(Photo: Reuters/Mohamed Abd El-Ghany)
Egypt's newly elected president, Mohammed Morsi of the Muslim Brotherhood, is vowing to elect a Christian and a woman as two vice presidents in an attempt to unify his government and people amid a period of uncertain turmoil.
Critics are questioning if this vow by Morsi will come to fruition, or if it is an empty promise meant to temporarily placate concerns that he is a traditionally orthodox Muslim with only Muslim needs in mind.
Morsi made the claim this past Monday when his representatives told various international media outlets of his plan to unify Egyptians of different backgrounds under his one government.
"And it's not just a vice president who will represent a certain agenda and sect, but a vice president who is powerful and empowered and will be taking care of critical advising within the presidential Cabinet," Ahmed Deif, Morsi's topic advisor, told CNN's Christiane Amanpour.
In addition, Deif promised to elect a Christian to the vice presidential platform as well, telling CNN Monday that Egypt "definitely" will not be an "Islamic Republic."
Additionally, Morsi told CNN a few weeks before the election: "The role of women in Egyptian society is clear," although, as CNN points out, he was initially for banning women from the presidential race.
"Women's rights are equal to men. Women have complete rights, just like men. There shouldn't be any kind of distinction between Egyptians except that ... based on the constitution and the law," he added.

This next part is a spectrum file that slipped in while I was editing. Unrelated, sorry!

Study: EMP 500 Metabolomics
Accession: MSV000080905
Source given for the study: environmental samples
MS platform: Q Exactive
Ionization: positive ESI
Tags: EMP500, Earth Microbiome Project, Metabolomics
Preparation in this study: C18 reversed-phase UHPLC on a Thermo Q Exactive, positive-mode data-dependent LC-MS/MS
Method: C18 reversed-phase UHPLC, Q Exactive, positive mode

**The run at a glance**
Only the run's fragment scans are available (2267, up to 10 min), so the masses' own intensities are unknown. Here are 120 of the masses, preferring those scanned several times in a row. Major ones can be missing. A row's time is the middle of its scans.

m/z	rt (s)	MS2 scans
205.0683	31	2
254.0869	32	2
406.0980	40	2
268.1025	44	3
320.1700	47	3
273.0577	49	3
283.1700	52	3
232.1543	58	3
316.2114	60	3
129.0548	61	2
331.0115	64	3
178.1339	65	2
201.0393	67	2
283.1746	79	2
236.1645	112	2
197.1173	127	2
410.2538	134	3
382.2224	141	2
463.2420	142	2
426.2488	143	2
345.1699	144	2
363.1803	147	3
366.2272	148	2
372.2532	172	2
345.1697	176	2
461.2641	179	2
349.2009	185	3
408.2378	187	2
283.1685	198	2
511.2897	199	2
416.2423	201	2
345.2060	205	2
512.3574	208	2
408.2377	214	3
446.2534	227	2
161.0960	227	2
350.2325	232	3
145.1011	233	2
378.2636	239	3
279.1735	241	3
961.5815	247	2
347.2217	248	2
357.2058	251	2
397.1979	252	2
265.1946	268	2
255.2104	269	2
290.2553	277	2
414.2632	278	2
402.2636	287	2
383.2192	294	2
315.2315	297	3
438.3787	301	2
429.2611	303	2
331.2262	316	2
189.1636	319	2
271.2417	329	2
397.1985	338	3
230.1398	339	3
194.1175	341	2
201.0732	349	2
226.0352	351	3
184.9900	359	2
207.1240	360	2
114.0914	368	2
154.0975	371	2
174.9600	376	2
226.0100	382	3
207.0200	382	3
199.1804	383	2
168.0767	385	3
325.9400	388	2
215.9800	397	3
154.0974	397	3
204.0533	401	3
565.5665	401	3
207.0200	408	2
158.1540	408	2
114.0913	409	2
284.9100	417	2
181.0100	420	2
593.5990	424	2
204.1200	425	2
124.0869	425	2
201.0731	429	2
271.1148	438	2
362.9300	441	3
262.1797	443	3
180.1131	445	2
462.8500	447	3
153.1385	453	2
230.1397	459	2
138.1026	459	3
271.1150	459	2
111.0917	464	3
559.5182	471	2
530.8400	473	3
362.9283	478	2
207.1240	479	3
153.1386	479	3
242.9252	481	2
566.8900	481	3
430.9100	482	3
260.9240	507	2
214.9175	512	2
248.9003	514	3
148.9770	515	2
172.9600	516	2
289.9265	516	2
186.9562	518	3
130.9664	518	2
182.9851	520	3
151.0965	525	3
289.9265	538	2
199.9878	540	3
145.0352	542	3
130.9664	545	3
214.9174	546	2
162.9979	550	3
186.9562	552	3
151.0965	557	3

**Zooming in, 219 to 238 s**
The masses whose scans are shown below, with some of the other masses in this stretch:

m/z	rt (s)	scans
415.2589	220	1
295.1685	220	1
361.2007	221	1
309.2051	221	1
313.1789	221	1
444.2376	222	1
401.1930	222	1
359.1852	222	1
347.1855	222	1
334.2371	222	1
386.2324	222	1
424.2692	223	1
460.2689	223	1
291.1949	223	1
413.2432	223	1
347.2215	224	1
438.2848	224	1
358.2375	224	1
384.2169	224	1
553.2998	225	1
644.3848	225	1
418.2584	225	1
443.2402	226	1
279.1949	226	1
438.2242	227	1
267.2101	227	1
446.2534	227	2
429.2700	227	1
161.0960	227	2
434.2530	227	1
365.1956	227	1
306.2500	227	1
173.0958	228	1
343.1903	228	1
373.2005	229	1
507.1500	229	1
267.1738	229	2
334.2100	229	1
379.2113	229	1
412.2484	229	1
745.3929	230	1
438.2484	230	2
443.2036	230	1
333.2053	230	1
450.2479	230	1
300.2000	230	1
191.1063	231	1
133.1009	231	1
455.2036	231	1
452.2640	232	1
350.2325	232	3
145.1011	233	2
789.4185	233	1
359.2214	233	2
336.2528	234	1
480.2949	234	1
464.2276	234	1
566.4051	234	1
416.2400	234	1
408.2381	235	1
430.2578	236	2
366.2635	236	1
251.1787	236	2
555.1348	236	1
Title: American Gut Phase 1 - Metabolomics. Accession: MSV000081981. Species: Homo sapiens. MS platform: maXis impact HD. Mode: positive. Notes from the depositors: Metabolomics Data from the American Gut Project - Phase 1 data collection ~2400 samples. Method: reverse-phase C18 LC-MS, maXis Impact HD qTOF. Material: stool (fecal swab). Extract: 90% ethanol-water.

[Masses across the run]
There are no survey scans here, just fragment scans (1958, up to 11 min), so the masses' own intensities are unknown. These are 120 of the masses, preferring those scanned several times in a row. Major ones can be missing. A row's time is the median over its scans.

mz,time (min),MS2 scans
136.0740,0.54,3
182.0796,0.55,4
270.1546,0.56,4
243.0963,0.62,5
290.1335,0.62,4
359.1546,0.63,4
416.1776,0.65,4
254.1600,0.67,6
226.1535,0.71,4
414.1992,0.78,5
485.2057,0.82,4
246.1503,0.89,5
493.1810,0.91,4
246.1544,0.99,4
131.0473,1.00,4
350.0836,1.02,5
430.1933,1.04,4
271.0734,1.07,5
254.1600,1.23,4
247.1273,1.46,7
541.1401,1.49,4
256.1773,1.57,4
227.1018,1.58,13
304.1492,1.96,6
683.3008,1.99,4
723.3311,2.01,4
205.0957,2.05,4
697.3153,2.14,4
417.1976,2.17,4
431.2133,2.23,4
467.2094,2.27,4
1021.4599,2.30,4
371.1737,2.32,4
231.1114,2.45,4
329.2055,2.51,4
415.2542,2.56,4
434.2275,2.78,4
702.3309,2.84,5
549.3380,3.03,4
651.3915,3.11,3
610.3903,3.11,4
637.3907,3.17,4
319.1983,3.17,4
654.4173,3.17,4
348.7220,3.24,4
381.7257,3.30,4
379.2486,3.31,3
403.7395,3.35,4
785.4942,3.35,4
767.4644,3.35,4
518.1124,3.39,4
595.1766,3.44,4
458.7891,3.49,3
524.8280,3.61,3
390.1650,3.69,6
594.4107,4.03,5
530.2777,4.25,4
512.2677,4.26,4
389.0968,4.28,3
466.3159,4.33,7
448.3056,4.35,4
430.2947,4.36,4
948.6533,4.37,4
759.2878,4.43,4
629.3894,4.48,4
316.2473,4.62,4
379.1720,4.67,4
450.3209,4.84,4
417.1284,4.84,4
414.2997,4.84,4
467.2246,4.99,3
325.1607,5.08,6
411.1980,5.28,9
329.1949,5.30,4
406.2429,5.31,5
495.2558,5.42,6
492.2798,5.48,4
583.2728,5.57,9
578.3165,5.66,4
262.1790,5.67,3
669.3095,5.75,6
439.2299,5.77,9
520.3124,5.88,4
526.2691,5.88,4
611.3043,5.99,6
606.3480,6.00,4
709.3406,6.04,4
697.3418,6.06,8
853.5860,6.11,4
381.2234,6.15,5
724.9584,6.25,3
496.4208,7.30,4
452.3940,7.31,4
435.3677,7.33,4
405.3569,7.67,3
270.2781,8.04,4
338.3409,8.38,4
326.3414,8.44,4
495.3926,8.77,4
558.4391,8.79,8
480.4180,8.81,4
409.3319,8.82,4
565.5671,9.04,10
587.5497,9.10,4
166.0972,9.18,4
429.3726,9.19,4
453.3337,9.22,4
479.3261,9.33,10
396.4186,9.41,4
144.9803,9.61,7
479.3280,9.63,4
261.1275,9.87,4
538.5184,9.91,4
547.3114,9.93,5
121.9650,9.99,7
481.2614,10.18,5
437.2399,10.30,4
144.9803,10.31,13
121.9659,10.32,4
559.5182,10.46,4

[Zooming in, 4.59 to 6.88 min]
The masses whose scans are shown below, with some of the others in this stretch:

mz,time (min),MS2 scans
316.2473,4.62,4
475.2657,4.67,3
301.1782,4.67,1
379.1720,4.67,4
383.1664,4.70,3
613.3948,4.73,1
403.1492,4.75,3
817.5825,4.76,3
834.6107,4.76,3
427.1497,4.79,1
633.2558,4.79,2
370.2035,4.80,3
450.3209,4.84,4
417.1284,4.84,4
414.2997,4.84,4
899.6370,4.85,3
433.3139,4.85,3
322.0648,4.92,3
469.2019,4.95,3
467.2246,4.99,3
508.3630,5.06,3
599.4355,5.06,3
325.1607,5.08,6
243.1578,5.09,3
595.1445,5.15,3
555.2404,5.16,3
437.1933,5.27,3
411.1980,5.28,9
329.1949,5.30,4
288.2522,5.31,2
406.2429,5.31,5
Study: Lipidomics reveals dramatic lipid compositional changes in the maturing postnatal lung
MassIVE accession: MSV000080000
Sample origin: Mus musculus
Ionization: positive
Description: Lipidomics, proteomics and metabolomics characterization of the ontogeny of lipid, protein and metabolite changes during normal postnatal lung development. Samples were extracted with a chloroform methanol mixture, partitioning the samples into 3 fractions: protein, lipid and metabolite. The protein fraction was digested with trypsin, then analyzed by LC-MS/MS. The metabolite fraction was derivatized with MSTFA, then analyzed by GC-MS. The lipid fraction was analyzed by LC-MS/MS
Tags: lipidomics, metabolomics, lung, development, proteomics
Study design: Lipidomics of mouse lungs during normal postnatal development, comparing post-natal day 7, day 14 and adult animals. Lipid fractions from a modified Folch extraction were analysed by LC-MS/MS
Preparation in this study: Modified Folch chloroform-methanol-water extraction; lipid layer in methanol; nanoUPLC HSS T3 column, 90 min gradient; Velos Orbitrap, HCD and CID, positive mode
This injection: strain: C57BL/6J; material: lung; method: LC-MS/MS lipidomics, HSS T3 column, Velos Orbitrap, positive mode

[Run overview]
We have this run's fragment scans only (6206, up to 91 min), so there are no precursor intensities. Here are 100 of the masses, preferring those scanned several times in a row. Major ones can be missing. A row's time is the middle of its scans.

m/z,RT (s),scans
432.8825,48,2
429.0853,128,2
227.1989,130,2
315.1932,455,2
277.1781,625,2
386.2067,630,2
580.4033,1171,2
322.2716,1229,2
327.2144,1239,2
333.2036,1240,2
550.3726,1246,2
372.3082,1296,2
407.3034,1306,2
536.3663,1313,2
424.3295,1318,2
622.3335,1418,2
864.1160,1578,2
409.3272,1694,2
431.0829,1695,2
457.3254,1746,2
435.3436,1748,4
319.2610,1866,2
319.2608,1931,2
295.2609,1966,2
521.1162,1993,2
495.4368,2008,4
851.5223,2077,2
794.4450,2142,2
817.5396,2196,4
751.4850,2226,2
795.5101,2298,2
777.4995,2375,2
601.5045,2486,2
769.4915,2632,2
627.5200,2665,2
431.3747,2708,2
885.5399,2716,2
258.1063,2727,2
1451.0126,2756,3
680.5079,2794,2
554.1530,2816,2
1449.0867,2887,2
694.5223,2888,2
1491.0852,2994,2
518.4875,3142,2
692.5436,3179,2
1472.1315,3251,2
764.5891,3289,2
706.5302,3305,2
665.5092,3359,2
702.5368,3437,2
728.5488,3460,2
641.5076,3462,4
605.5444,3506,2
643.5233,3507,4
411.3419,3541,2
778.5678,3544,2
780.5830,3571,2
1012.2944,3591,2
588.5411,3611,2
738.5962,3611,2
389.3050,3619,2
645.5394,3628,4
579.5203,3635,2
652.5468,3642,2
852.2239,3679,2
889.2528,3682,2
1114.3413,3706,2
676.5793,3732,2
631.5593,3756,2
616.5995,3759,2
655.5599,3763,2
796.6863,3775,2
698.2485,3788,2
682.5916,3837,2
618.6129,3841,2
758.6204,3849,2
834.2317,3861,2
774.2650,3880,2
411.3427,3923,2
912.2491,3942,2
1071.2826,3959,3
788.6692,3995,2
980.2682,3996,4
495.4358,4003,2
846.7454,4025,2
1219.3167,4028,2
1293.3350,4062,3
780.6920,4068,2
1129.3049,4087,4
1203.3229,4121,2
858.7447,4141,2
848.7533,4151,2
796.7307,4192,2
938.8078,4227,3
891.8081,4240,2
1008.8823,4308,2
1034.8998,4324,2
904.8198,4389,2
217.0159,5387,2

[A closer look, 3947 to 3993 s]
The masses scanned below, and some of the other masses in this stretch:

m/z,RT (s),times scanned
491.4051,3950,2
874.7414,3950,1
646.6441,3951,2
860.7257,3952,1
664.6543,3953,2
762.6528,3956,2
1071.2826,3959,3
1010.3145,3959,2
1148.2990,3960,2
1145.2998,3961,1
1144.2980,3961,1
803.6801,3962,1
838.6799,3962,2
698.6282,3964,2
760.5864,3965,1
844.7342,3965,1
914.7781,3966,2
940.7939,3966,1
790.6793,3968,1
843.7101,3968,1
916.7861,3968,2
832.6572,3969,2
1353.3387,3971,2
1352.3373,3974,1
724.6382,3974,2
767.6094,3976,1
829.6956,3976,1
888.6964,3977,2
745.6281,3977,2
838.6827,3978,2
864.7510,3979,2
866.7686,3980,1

Critics have been concerned that Morsi, who is himself a practicing Muslim, will lead a regime similar to that of the interim military council, whose predominate conservative Muslim influence caused Christians to flee the countries in by the thousands.
Although it is still undetermined whether Morsi will actually fulfill these promises, the president has said he will begin making appointments once the members of his cabinet have been selected, once again showing that he does not plan to rule the country in a dictator-like fashion.
Egypt has been in a state of upheaval since the Arab Spring uprisings of winter 2011, and Morsi's election to the presidency only calms the storm slightly.
Morsi's government still needs to regain power from the military interim council, which passed sweeping amendments shortly before his victory, in an effort to safeguarded its power over the country.